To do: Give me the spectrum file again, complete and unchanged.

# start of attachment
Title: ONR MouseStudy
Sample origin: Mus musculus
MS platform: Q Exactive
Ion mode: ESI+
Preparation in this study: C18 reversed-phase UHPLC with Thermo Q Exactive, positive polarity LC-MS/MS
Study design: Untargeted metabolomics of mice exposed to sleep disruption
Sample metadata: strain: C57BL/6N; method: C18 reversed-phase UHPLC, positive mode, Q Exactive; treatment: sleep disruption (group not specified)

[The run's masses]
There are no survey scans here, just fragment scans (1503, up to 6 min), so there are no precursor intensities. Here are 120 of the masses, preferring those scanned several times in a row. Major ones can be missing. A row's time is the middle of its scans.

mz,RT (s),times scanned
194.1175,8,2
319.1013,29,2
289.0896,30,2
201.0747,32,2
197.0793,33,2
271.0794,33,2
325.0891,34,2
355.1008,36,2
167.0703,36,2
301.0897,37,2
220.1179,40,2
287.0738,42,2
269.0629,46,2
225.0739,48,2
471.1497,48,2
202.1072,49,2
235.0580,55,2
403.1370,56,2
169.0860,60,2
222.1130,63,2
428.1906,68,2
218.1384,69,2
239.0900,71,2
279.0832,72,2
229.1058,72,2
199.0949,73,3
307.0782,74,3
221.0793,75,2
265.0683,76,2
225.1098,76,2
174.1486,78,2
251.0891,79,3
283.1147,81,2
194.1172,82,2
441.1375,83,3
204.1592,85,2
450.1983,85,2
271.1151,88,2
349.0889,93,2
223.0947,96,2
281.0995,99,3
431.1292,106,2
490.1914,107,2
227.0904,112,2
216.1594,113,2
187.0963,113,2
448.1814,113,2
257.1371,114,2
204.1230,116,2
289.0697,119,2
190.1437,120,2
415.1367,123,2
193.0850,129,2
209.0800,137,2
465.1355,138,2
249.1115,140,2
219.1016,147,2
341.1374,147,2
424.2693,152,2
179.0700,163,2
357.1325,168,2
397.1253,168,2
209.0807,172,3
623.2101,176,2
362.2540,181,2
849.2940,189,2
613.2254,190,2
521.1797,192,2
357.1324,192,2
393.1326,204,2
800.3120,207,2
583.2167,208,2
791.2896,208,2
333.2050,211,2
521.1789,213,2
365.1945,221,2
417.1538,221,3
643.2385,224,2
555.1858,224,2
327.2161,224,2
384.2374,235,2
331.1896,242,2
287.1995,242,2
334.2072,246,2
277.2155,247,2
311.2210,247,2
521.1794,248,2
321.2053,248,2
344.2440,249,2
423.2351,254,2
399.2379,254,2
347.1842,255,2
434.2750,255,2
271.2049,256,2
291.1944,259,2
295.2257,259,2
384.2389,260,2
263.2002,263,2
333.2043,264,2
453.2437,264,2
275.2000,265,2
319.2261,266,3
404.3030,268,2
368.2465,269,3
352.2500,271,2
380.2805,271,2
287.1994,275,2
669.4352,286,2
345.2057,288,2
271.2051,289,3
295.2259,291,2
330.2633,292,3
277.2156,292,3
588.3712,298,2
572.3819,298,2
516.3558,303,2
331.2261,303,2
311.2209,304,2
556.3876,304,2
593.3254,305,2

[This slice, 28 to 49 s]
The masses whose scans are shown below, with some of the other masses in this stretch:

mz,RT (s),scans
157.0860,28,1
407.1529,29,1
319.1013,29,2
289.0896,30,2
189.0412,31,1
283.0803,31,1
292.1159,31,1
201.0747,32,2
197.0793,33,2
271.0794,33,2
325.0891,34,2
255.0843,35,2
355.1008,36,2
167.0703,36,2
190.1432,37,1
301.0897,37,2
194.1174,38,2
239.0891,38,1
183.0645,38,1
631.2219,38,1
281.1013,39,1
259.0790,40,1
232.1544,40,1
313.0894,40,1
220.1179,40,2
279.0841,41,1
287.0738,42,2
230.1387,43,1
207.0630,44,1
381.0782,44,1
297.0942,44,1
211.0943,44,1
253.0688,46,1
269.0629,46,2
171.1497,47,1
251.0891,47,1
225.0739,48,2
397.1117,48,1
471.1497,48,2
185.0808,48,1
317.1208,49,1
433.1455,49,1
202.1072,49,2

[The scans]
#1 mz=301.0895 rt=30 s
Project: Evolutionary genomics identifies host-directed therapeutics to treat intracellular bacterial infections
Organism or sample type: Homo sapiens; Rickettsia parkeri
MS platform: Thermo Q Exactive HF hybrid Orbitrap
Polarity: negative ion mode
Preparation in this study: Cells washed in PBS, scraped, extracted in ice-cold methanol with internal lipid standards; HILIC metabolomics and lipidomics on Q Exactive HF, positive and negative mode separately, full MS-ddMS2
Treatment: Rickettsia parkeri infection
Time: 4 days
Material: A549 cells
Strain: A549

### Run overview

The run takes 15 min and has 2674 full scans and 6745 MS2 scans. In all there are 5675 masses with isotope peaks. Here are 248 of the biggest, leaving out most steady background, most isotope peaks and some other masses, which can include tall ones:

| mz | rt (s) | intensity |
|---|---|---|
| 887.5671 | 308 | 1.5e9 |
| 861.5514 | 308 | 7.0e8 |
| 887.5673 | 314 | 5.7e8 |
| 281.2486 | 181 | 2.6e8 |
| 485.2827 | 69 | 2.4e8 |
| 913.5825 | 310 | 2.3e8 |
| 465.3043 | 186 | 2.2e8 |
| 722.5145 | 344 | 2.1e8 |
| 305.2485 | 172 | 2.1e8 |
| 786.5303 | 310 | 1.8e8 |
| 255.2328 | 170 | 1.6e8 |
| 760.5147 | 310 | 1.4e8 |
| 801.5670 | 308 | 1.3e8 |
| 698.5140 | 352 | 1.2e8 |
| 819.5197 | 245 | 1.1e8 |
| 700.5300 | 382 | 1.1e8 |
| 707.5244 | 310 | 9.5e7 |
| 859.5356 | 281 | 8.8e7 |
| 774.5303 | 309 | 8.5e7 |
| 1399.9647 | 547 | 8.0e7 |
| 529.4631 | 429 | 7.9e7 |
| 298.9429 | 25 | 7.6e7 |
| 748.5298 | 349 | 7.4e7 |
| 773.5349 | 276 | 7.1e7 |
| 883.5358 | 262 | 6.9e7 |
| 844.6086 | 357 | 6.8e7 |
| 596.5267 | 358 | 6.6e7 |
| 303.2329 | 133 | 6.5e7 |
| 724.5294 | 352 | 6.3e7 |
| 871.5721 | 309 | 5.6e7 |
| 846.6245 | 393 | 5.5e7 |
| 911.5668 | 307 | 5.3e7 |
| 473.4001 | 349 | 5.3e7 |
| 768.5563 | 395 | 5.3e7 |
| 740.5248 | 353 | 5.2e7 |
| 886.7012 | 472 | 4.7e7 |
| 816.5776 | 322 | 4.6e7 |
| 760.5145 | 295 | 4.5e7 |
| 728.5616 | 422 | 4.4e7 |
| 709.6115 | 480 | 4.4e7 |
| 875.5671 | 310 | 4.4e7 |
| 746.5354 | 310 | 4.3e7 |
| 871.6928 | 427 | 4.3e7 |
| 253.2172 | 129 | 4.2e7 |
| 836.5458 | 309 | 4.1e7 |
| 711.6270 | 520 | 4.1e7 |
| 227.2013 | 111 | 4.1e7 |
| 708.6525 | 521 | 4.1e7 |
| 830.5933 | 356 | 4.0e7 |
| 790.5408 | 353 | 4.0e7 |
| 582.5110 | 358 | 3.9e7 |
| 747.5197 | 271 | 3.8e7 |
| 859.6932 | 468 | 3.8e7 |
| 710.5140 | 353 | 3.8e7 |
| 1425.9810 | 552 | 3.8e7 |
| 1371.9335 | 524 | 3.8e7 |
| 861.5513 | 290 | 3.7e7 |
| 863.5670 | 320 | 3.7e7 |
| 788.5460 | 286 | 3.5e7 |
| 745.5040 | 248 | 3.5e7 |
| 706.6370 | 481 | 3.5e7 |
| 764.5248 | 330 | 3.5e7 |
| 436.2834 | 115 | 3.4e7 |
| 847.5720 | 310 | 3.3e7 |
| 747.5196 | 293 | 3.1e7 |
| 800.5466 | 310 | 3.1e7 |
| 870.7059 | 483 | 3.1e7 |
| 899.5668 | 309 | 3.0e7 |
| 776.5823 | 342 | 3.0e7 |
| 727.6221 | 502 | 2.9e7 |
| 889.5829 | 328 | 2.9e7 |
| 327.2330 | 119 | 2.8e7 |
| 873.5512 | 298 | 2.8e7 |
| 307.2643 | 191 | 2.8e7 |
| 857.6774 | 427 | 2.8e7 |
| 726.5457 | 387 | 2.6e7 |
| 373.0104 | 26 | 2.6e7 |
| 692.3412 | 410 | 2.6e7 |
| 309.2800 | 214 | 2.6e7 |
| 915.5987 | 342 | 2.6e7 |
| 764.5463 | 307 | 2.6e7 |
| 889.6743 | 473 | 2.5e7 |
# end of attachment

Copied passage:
Title: ONR MouseStudy
Sample origin: Mus musculus
MS platform: Q Exactive
Ion mode: ESI+
Preparation in this study: C18 reversed-phase UHPLC with Thermo Q Exactive, positive polarity LC-MS/MS
Study design: Untargeted metabolomics of mice exposed to sleep disruption
Sample metadata: strain: C57BL/6N; method: C18 reversed-phase UHPLC, positive mode, Q Exactive; treatment: sleep disruption (group not specified)

[The run's masses]
There are no survey scans here, just fragment scans (1503, up to 6 min), so there are no precursor intensities. Here are 120 of the masses, preferring those scanned several times in a row. Major ones can be missing. A row's time is the middle of its scans.

mz,RT (s),times scanned
194.1175,8,2
319.1013,29,2
289.0896,30,2
201.0747,32,2
197.0793,33,2
271.0794,33,2
325.0891,34,2
355.1008,36,2
167.0703,36,2
301.0897,37,2
220.1179,40,2
287.0738,42,2
269.0629,46,2
225.0739,48,2
471.1497,48,2
202.1072,49,2
235.0580,55,2
403.1370,56,2
169.0860,60,2
222.1130,63,2
428.1906,68,2
218.1384,69,2
239.0900,71,2
279.0832,72,2
229.1058,72,2
199.0949,73,3
307.0782,74,3
221.0793,75,2
265.0683,76,2
225.1098,76,2
174.1486,78,2
251.0891,79,3
283.1147,81,2
194.1172,82,2
441.1375,83,3
204.1592,85,2
450.1983,85,2
271.1151,88,2
349.0889,93,2
223.0947,96,2
281.0995,99,3
431.1292,106,2
490.1914,107,2
227.0904,112,2
216.1594,113,2
187.0963,113,2
448.1814,113,2
257.1371,114,2
204.1230,116,2
289.0697,119,2
190.1437,120,2
415.1367,123,2
193.0850,129,2
209.0800,137,2
465.1355,138,2
249.1115,140,2
219.1016,147,2
341.1374,147,2
424.2693,152,2
179.0700,163,2
357.1325,168,2
397.1253,168,2
209.0807,172,3
623.2101,176,2
362.2540,181,2
849.2940,189,2
613.2254,190,2
521.1797,192,2
357.1324,192,2
393.1326,204,2
800.3120,207,2
583.2167,208,2
791.2896,208,2
333.2050,211,2
521.1789,213,2
365.1945,221,2
417.1538,221,3
643.2385,224,2
555.1858,224,2
327.2161,224,2
384.2374,235,2
331.1896,242,2
287.1995,242,2
334.2072,246,2
277.2155,247,2
311.2210,247,2
521.1794,248,2
321.2053,248,2
344.2440,249,2
423.2351,254,2
399.2379,254,2
347.1842,255,2
434.2750,255,2
271.2049,256,2
291.1944,259,2
295.2257,259,2
384.2389,260,2
263.2002,263,2
333.2043,264,2
453.2437,264,2
275.2000,265,2
319.2261,266,3
404.3030,268,2
368.2465,269,3
352.2500,271,2
380.2805,271,2
287.1994,275,2
669.4352,286,2
345.2057,288,2
271.2051,289,3
295.2259,291,2
330.2633,292,3
277.2156,292,3
588.3712,298,2
572.3819,298,2
516.3558,303,2
331.2261,303,2
311.2209,304,2
556.3876,304,2
593.3254,305,2

[This slice, 28 to 49 s]
The masses whose scans are shown below, with some of the other masses in this stretch:

mz,RT (s),scans
157.0860,28,1
407.1529,29,1
319.1013,29,2
289.0896,30,2
189.0412,31,1
283.0803,31,1
292.1159,31,1
201.0747,32,2
197.0793,33,2
271.0794,33,2
325.0891,34,2
255.0843,35,2
355.1008,36,2
167.0703,36,2
190.1432,37,1
301.0897,37,2
194.1174,38,2
239.0891,38,1
183.0645,38,1
631.2219,38,1
281.1013,39,1
259.0790,40,1
232.1544,40,1
313.0894,40,1
220.1179,40,2
279.0841,41,1
287.0738,42,2
230.1387,43,1
207.0630,44,1
381.0782,44,1
297.0942,44,1
211.0943,44,1
253.0688,46,1
269.0629,46,2
171.1497,47,1
251.0891,47,1
225.0739,48,2
397.1117,48,1
471.1497,48,2
185.0808,48,1
317.1208,49,1
433.1455,49,1
202.1072,49,2

[The scans]
#1 mz=301.0895 rt=30 s
Project: Evolutionary genomics identifies host-directed therapeutics to treat intracellular bacterial infections
Organism or sample type: Homo sapiens; Rickettsia parkeri
MS platform: Thermo Q Exactive HF hybrid Orbitrap
Polarity: negative ion mode
Preparation in this study: Cells washed in PBS, scraped, extracted in ice-cold methanol with internal lipid standards; HILIC metabolomics and lipidomics on Q Exactive HF, positive and negative mode separately, full MS-ddMS2
Treatment: Rickettsia parkeri infection
Time: 4 days
Material: A549 cells
Strain: A549

### Run overview

The run takes 15 min and has 2674 full scans and 6745 MS2 scans. In all there are 5675 masses with isotope peaks. Here are 248 of the biggest, leaving out most steady background, most isotope peaks and some other masses, which can include tall ones:

| mz | rt (s) | intensity |
|---|---|---|
| 887.5671 | 308 | 1.5e9 |
| 861.5514 | 308 | 7.0e8 |
| 887.5673 | 314 | 5.7e8 |
| 281.2486 | 181 | 2.6e8 |
| 485.2827 | 69 | 2.4e8 |
| 913.5825 | 310 | 2.3e8 |
| 465.3043 | 186 | 2.2e8 |
| 722.5145 | 344 | 2.1e8 |
| 305.2485 | 172 | 2.1e8 |
| 786.5303 | 310 | 1.8e8 |
| 255.2328 | 170 | 1.6e8 |
| 760.5147 | 310 | 1.4e8 |
| 801.5670 | 308 | 1.3e8 |
| 698.5140 | 352 | 1.2e8 |
| 819.5197 | 245 | 1.1e8 |
| 700.5300 | 382 | 1.1e8 |
| 707.5244 | 310 | 9.5e7 |
| 859.5356 | 281 | 8.8e7 |
| 774.5303 | 309 | 8.5e7 |
| 1399.9647 | 547 | 8.0e7 |
| 529.4631 | 429 | 7.9e7 |
| 298.9429 | 25 | 7.6e7 |
| 748.5298 | 349 | 7.4e7 |
| 773.5349 | 276 | 7.1e7 |
| 883.5358 | 262 | 6.9e7 |
| 844.6086 | 357 | 6.8e7 |
| 596.5267 | 358 | 6.6e7 |
| 303.2329 | 133 | 6.5e7 |
| 724.5294 | 352 | 6.3e7 |
| 871.5721 | 309 | 5.6e7 |
| 846.6245 | 393 | 5.5e7 |
| 911.5668 | 307 | 5.3e7 |
| 473.4001 | 349 | 5.3e7 |
| 768.5563 | 395 | 5.3e7 |
| 740.5248 | 353 | 5.2e7 |
| 886.7012 | 472 | 4.7e7 |
| 816.5776 | 322 | 4.6e7 |
| 760.5145 | 295 | 4.5e7 |
| 728.5616 | 422 | 4.4e7 |
| 709.6115 | 480 | 4.4e7 |
| 875.5671 | 310 | 4.4e7 |
| 746.5354 | 310 | 4.3e7 |
| 871.6928 | 427 | 4.3e7 |
| 253.2172 | 129 | 4.2e7 |
| 836.5458 | 309 | 4.1e7 |
| 711.6270 | 520 | 4.1e7 |
| 227.2013 | 111 | 4.1e7 |
| 708.6525 | 521 | 4.1e7 |
| 830.5933 | 356 | 4.0e7 |
| 790.5408 | 353 | 4.0e7 |
| 582.5110 | 358 | 3.9e7 |
| 747.5197 | 271 | 3.8e7 |
| 859.6932 | 468 | 3.8e7 |
| 710.5140 | 353 | 3.8e7 |
| 1425.9810 | 552 | 3.8e7 |
| 1371.9335 | 524 | 3.8e7 |
| 861.5513 | 290 | 3.7e7 |
| 863.5670 | 320 | 3.7e7 |
| 788.5460 | 286 | 3.5e7 |
| 745.5040 | 248 | 3.5e7 |
| 706.6370 | 481 | 3.5e7 |
| 764.5248 | 330 | 3.5e7 |
| 436.2834 | 115 | 3.4e7 |
| 847.5720 | 310 | 3.3e7 |
| 747.5196 | 293 | 3.1e7 |
| 800.5466 | 310 | 3.1e7 |
| 870.7059 | 483 | 3.1e7 |
| 899.5668 | 309 | 3.0e7 |
| 776.5823 | 342 | 3.0e7 |
| 727.6221 | 502 | 2.9e7 |
| 889.5829 | 328 | 2.9e7 |
| 327.2330 | 119 | 2.8e7 |
| 873.5512 | 298 | 2.8e7 |
| 307.2643 | 191 | 2.8e7 |
| 857.6774 | 427 | 2.8e7 |
| 726.5457 | 387 | 2.6e7 |
| 373.0104 | 26 | 2.6e7 |
| 692.3412 | 410 | 2.6e7 |
| 309.2800 | 214 | 2.6e7 |
| 915.5987 | 342 | 2.6e7 |
| 764.5463 | 307 | 2.6e7 |
| 889.6743 | 473 | 2.5e7 |